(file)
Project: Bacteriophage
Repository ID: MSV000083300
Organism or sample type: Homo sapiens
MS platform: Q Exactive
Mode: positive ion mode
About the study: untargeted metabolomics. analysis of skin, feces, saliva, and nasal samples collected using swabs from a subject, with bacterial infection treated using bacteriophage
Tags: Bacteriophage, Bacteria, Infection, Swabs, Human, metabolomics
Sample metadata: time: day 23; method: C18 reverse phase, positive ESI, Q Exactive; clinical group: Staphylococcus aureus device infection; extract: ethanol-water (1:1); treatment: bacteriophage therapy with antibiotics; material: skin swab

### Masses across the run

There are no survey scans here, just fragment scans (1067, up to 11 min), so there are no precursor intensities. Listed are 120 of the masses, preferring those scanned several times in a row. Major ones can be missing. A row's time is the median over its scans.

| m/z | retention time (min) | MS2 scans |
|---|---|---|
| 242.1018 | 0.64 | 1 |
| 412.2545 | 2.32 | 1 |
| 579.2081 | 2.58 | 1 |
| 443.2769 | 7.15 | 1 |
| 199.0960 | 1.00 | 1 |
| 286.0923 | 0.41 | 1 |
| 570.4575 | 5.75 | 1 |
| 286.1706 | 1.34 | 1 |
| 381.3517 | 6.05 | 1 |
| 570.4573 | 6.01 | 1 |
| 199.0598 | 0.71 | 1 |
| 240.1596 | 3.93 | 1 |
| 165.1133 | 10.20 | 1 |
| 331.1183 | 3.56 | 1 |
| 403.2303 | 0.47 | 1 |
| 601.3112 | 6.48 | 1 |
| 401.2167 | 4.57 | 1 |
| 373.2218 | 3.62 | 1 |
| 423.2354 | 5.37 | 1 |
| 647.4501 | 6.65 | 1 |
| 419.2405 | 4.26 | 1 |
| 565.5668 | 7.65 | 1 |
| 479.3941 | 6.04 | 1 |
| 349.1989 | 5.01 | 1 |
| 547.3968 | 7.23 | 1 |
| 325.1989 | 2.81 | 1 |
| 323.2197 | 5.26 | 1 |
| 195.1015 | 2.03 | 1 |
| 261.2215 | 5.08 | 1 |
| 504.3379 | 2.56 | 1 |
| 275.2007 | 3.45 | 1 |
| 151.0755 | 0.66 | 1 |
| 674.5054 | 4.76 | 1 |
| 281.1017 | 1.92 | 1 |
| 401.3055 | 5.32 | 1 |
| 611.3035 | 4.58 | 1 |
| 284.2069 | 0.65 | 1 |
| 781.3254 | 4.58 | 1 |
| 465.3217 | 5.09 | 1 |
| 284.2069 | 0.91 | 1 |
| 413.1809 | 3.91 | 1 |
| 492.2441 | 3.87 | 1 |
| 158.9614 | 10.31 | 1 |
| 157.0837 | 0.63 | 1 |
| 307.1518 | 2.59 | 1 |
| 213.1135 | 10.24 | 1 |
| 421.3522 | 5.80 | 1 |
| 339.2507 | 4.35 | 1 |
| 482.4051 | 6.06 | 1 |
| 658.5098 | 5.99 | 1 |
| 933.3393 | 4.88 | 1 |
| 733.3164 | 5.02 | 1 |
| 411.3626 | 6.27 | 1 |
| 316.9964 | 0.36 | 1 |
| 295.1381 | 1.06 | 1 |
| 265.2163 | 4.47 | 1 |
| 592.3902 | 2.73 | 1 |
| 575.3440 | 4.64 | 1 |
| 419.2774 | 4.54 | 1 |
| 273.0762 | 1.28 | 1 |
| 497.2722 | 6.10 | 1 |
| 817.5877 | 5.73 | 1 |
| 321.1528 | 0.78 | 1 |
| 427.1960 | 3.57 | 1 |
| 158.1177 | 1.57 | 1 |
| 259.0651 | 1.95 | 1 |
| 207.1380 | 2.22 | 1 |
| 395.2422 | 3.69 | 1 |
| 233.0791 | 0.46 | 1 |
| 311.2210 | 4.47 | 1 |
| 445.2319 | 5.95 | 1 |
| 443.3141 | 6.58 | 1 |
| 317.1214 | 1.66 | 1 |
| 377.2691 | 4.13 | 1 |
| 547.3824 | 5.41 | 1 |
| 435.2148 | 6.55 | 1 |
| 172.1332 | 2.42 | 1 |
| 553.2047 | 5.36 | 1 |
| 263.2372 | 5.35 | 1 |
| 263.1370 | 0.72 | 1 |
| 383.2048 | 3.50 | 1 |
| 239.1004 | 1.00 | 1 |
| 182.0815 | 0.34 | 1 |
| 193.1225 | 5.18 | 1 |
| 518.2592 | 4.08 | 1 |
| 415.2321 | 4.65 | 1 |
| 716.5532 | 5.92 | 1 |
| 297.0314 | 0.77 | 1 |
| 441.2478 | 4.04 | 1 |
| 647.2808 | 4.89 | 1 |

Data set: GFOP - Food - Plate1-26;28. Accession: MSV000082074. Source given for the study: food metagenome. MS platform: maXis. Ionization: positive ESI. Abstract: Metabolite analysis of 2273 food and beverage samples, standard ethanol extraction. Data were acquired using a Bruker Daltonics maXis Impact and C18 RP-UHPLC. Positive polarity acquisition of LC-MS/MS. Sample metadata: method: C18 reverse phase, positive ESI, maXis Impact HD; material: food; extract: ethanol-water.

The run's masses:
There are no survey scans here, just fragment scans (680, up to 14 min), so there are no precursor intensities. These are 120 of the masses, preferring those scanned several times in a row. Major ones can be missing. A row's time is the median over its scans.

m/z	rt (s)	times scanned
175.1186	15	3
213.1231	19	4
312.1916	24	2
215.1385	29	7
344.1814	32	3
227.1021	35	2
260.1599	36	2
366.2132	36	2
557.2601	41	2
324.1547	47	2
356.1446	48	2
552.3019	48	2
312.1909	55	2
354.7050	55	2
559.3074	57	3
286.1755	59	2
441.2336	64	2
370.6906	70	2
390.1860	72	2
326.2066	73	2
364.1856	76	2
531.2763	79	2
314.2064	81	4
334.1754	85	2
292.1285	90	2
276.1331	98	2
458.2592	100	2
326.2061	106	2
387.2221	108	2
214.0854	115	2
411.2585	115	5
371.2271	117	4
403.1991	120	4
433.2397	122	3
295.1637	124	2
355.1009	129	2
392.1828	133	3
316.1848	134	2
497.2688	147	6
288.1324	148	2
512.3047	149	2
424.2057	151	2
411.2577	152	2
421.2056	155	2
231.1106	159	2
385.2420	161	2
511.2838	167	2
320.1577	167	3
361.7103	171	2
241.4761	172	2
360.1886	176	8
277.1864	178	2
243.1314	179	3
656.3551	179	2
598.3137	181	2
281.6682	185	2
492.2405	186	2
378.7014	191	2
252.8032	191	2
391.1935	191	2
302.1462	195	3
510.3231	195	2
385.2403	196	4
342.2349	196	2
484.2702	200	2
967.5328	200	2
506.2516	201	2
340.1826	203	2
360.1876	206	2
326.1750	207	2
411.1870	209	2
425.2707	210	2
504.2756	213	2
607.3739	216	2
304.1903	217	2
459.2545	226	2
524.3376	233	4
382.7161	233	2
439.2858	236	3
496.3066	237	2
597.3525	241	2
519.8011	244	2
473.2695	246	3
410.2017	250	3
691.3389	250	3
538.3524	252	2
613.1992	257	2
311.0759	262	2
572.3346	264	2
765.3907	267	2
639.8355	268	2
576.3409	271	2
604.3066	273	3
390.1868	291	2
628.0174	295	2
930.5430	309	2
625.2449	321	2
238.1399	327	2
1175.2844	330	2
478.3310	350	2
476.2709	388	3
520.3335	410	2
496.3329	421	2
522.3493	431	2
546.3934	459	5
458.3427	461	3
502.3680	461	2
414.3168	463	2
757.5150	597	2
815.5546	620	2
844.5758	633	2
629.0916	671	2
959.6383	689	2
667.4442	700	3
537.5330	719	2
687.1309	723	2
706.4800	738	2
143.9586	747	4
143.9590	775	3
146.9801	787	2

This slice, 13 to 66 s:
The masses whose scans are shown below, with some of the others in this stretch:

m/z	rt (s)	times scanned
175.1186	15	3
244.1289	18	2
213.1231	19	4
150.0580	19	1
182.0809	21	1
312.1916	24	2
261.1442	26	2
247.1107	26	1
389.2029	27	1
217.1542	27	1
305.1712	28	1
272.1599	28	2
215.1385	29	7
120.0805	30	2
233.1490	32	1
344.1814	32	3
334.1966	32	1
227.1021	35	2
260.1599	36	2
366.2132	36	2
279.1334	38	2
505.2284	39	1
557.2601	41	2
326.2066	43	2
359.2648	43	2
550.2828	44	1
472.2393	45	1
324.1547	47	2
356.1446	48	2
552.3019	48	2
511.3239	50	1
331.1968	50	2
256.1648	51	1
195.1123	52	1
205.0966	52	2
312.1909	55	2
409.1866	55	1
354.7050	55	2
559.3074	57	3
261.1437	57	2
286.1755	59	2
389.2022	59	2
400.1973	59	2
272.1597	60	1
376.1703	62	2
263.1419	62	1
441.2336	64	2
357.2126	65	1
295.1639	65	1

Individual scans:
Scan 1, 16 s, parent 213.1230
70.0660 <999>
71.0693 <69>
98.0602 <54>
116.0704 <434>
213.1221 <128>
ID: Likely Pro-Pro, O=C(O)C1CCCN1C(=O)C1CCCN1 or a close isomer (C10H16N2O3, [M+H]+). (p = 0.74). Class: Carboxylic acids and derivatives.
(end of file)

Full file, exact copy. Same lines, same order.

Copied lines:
Project: Bacteriophage
Repository ID: MSV000083300
Organism or sample type: Homo sapiens
MS platform: Q Exactive
Mode: positive ion mode
About the study: untargeted metabolomics. analysis of skin, feces, saliva, and nasal samples collected using swabs from a subject, with bacterial infection treated using bacteriophage
Tags: Bacteriophage, Bacteria, Infection, Swabs, Human, metabolomics
Sample metadata: time: day 23; method: C18 reverse phase, positive ESI, Q Exactive; clinical group: Staphylococcus aureus device infection; extract: ethanol-water (1:1); treatment: bacteriophage therapy with antibiotics; material: skin swab

### Masses across the run

There are no survey scans here, just fragment scans (1067, up to 11 min), so there are no precursor intensities. Listed are 120 of the masses, preferring those scanned several times in a row. Major ones can be missing. A row's time is the median over its scans.

| m/z | retention time (min) | MS2 scans |
|---|---|---|
| 242.1018 | 0.64 | 1 |
| 412.2545 | 2.32 | 1 |
| 579.2081 | 2.58 | 1 |
| 443.2769 | 7.15 | 1 |
| 199.0960 | 1.00 | 1 |
| 286.0923 | 0.41 | 1 |
| 570.4575 | 5.75 | 1 |
| 286.1706 | 1.34 | 1 |
| 381.3517 | 6.05 | 1 |
| 570.4573 | 6.01 | 1 |
| 199.0598 | 0.71 | 1 |
| 240.1596 | 3.93 | 1 |
| 165.1133 | 10.20 | 1 |
| 331.1183 | 3.56 | 1 |
| 403.2303 | 0.47 | 1 |
| 601.3112 | 6.48 | 1 |
| 401.2167 | 4.57 | 1 |
| 373.2218 | 3.62 | 1 |
| 423.2354 | 5.37 | 1 |
| 647.4501 | 6.65 | 1 |
| 419.2405 | 4.26 | 1 |
| 565.5668 | 7.65 | 1 |
| 479.3941 | 6.04 | 1 |
| 349.1989 | 5.01 | 1 |
| 547.3968 | 7.23 | 1 |
| 325.1989 | 2.81 | 1 |
| 323.2197 | 5.26 | 1 |
| 195.1015 | 2.03 | 1 |
| 261.2215 | 5.08 | 1 |
| 504.3379 | 2.56 | 1 |
| 275.2007 | 3.45 | 1 |
| 151.0755 | 0.66 | 1 |
| 674.5054 | 4.76 | 1 |
| 281.1017 | 1.92 | 1 |
| 401.3055 | 5.32 | 1 |
| 611.3035 | 4.58 | 1 |
| 284.2069 | 0.65 | 1 |
| 781.3254 | 4.58 | 1 |
| 465.3217 | 5.09 | 1 |
| 284.2069 | 0.91 | 1 |
| 413.1809 | 3.91 | 1 |
| 492.2441 | 3.87 | 1 |
| 158.9614 | 10.31 | 1 |
| 157.0837 | 0.63 | 1 |
| 307.1518 | 2.59 | 1 |
| 213.1135 | 10.24 | 1 |
| 421.3522 | 5.80 | 1 |
| 339.2507 | 4.35 | 1 |
| 482.4051 | 6.06 | 1 |
| 658.5098 | 5.99 | 1 |
| 933.3393 | 4.88 | 1 |
| 733.3164 | 5.02 | 1 |
| 411.3626 | 6.27 | 1 |
| 316.9964 | 0.36 | 1 |
| 295.1381 | 1.06 | 1 |
| 265.2163 | 4.47 | 1 |
| 592.3902 | 2.73 | 1 |
| 575.3440 | 4.64 | 1 |
| 419.2774 | 4.54 | 1 |
| 273.0762 | 1.28 | 1 |
| 497.2722 | 6.10 | 1 |
| 817.5877 | 5.73 | 1 |
| 321.1528 | 0.78 | 1 |
| 427.1960 | 3.57 | 1 |
| 158.1177 | 1.57 | 1 |
| 259.0651 | 1.95 | 1 |
| 207.1380 | 2.22 | 1 |
| 395.2422 | 3.69 | 1 |
| 233.0791 | 0.46 | 1 |
| 311.2210 | 4.47 | 1 |
| 445.2319 | 5.95 | 1 |
| 443.3141 | 6.58 | 1 |
| 317.1214 | 1.66 | 1 |
| 377.2691 | 4.13 | 1 |
| 547.3824 | 5.41 | 1 |
| 435.2148 | 6.55 | 1 |
| 172.1332 | 2.42 | 1 |
| 553.2047 | 5.36 | 1 |
| 263.2372 | 5.35 | 1 |
| 263.1370 | 0.72 | 1 |
| 383.2048 | 3.50 | 1 |
| 239.1004 | 1.00 | 1 |
| 182.0815 | 0.34 | 1 |
| 193.1225 | 5.18 | 1 |
| 518.2592 | 4.08 | 1 |
| 415.2321 | 4.65 | 1 |
| 716.5532 | 5.92 | 1 |
| 297.0314 | 0.77 | 1 |
| 441.2478 | 4.04 | 1 |
| 647.2808 | 4.89 | 1 |

Data set: GFOP - Food - Plate1-26;28. Accession: MSV000082074. Source given for the study: food metagenome. MS platform: maXis. Ionization: positive ESI. Abstract: Metabolite analysis of 2273 food and beverage samples, standard ethanol extraction. Data were acquired using a Bruker Daltonics maXis Impact and C18 RP-UHPLC. Positive polarity acquisition of LC-MS/MS. Sample metadata: method: C18 reverse phase, positive ESI, maXis Impact HD; material: food; extract: ethanol-water.

The run's masses:
There are no survey scans here, just fragment scans (680, up to 14 min), so there are no precursor intensities. These are 120 of the masses, preferring those scanned several times in a row. Major ones can be missing. A row's time is the median over its scans.

m/z	rt (s)	times scanned
175.1186	15	3
213.1231	19	4
312.1916	24	2
215.1385	29	7
344.1814	32	3
227.1021	35	2
260.1599	36	2
366.2132	36	2
557.2601	41	2
324.1547	47	2
356.1446	48	2
552.3019	48	2
312.1909	55	2
354.7050	55	2
559.3074	57	3
286.1755	59	2
441.2336	64	2
370.6906	70	2
390.1860	72	2
326.2066	73	2
364.1856	76	2
531.2763	79	2
314.2064	81	4
334.1754	85	2
292.1285	90	2
276.1331	98	2
458.2592	100	2
326.2061	106	2
387.2221	108	2
214.0854	115	2
411.2585	115	5
371.2271	117	4
403.1991	120	4
433.2397	122	3
295.1637	124	2
355.1009	129	2
392.1828	133	3
316.1848	134	2
497.2688	147	6
288.1324	148	2
512.3047	149	2
424.2057	151	2
411.2577	152	2
421.2056	155	2
231.1106	159	2
385.2420	161	2
511.2838	167	2
320.1577	167	3
361.7103	171	2
241.4761	172	2
360.1886	176	8
277.1864	178	2
243.1314	179	3
656.3551	179	2
598.3137	181	2
281.6682	185	2
492.2405	186	2
378.7014	191	2
252.8032	191	2
391.1935	191	2
302.1462	195	3
510.3231	195	2
385.2403	196	4
342.2349	196	2
484.2702	200	2
967.5328	200	2
506.2516	201	2
340.1826	203	2
360.1876	206	2
326.1750	207	2
411.1870	209	2
425.2707	210	2
504.2756	213	2
607.3739	216	2
304.1903	217	2
459.2545	226	2
524.3376	233	4
382.7161	233	2
439.2858	236	3
496.3066	237	2
597.3525	241	2
519.8011	244	2
473.2695	246	3
410.2017	250	3
691.3389	250	3
538.3524	252	2
613.1992	257	2
311.0759	262	2
572.3346	264	2
765.3907	267	2
639.8355	268	2
576.3409	271	2
604.3066	273	3
390.1868	291	2
628.0174	295	2
930.5430	309	2
625.2449	321	2
238.1399	327	2
1175.2844	330	2
478.3310	350	2
476.2709	388	3
520.3335	410	2
496.3329	421	2
522.3493	431	2
546.3934	459	5
458.3427	461	3
502.3680	461	2
414.3168	463	2
757.5150	597	2
815.5546	620	2
844.5758	633	2
629.0916	671	2
959.6383	689	2
667.4442	700	3
537.5330	719	2
687.1309	723	2
706.4800	738	2
143.9586	747	4
143.9590	775	3
146.9801	787	2

This slice, 13 to 66 s:
The masses whose scans are shown below, with some of the others in this stretch:

m/z	rt (s)	times scanned
175.1186	15	3
244.1289	18	2
213.1231	19	4
150.0580	19	1
182.0809	21	1
312.1916	24	2
261.1442	26	2
247.1107	26	1
389.2029	27	1
217.1542	27	1
305.1712	28	1
272.1599	28	2
215.1385	29	7
120.0805	30	2
233.1490	32	1
344.1814	32	3
334.1966	32	1
227.1021	35	2
260.1599	36	2
366.2132	36	2
279.1334	38	2
505.2284	39	1
557.2601	41	2
326.2066	43	2
359.2648	43	2
550.2828	44	1
472.2393	45	1
324.1547	47	2
356.1446	48	2
552.3019	48	2
511.3239	50	1
331.1968	50	2
256.1648	51	1
195.1123	52	1
205.0966	52	2
312.1909	55	2
409.1866	55	1
354.7050	55	2
559.3074	57	3
261.1437	57	2
286.1755	59	2
389.2022	59	2
400.1973	59	2
272.1597	60	1
376.1703	62	2
263.1419	62	1
441.2336	64	2
357.2126	65	1
295.1639	65	1

Individual scans:
Scan 1, 16 s, parent 213.1230
70.0660 <999>
71.0693 <69>
98.0602 <54>
116.0704 <434>
213.1221 <128>
ID: Likely Pro-Pro, O=C(O)C1CCCN1C(=O)C1CCCN1 or a close isomer (C10H16N2O3, [M+H]+). (p = 0.74). Class: Carboxylic acids and derivatives.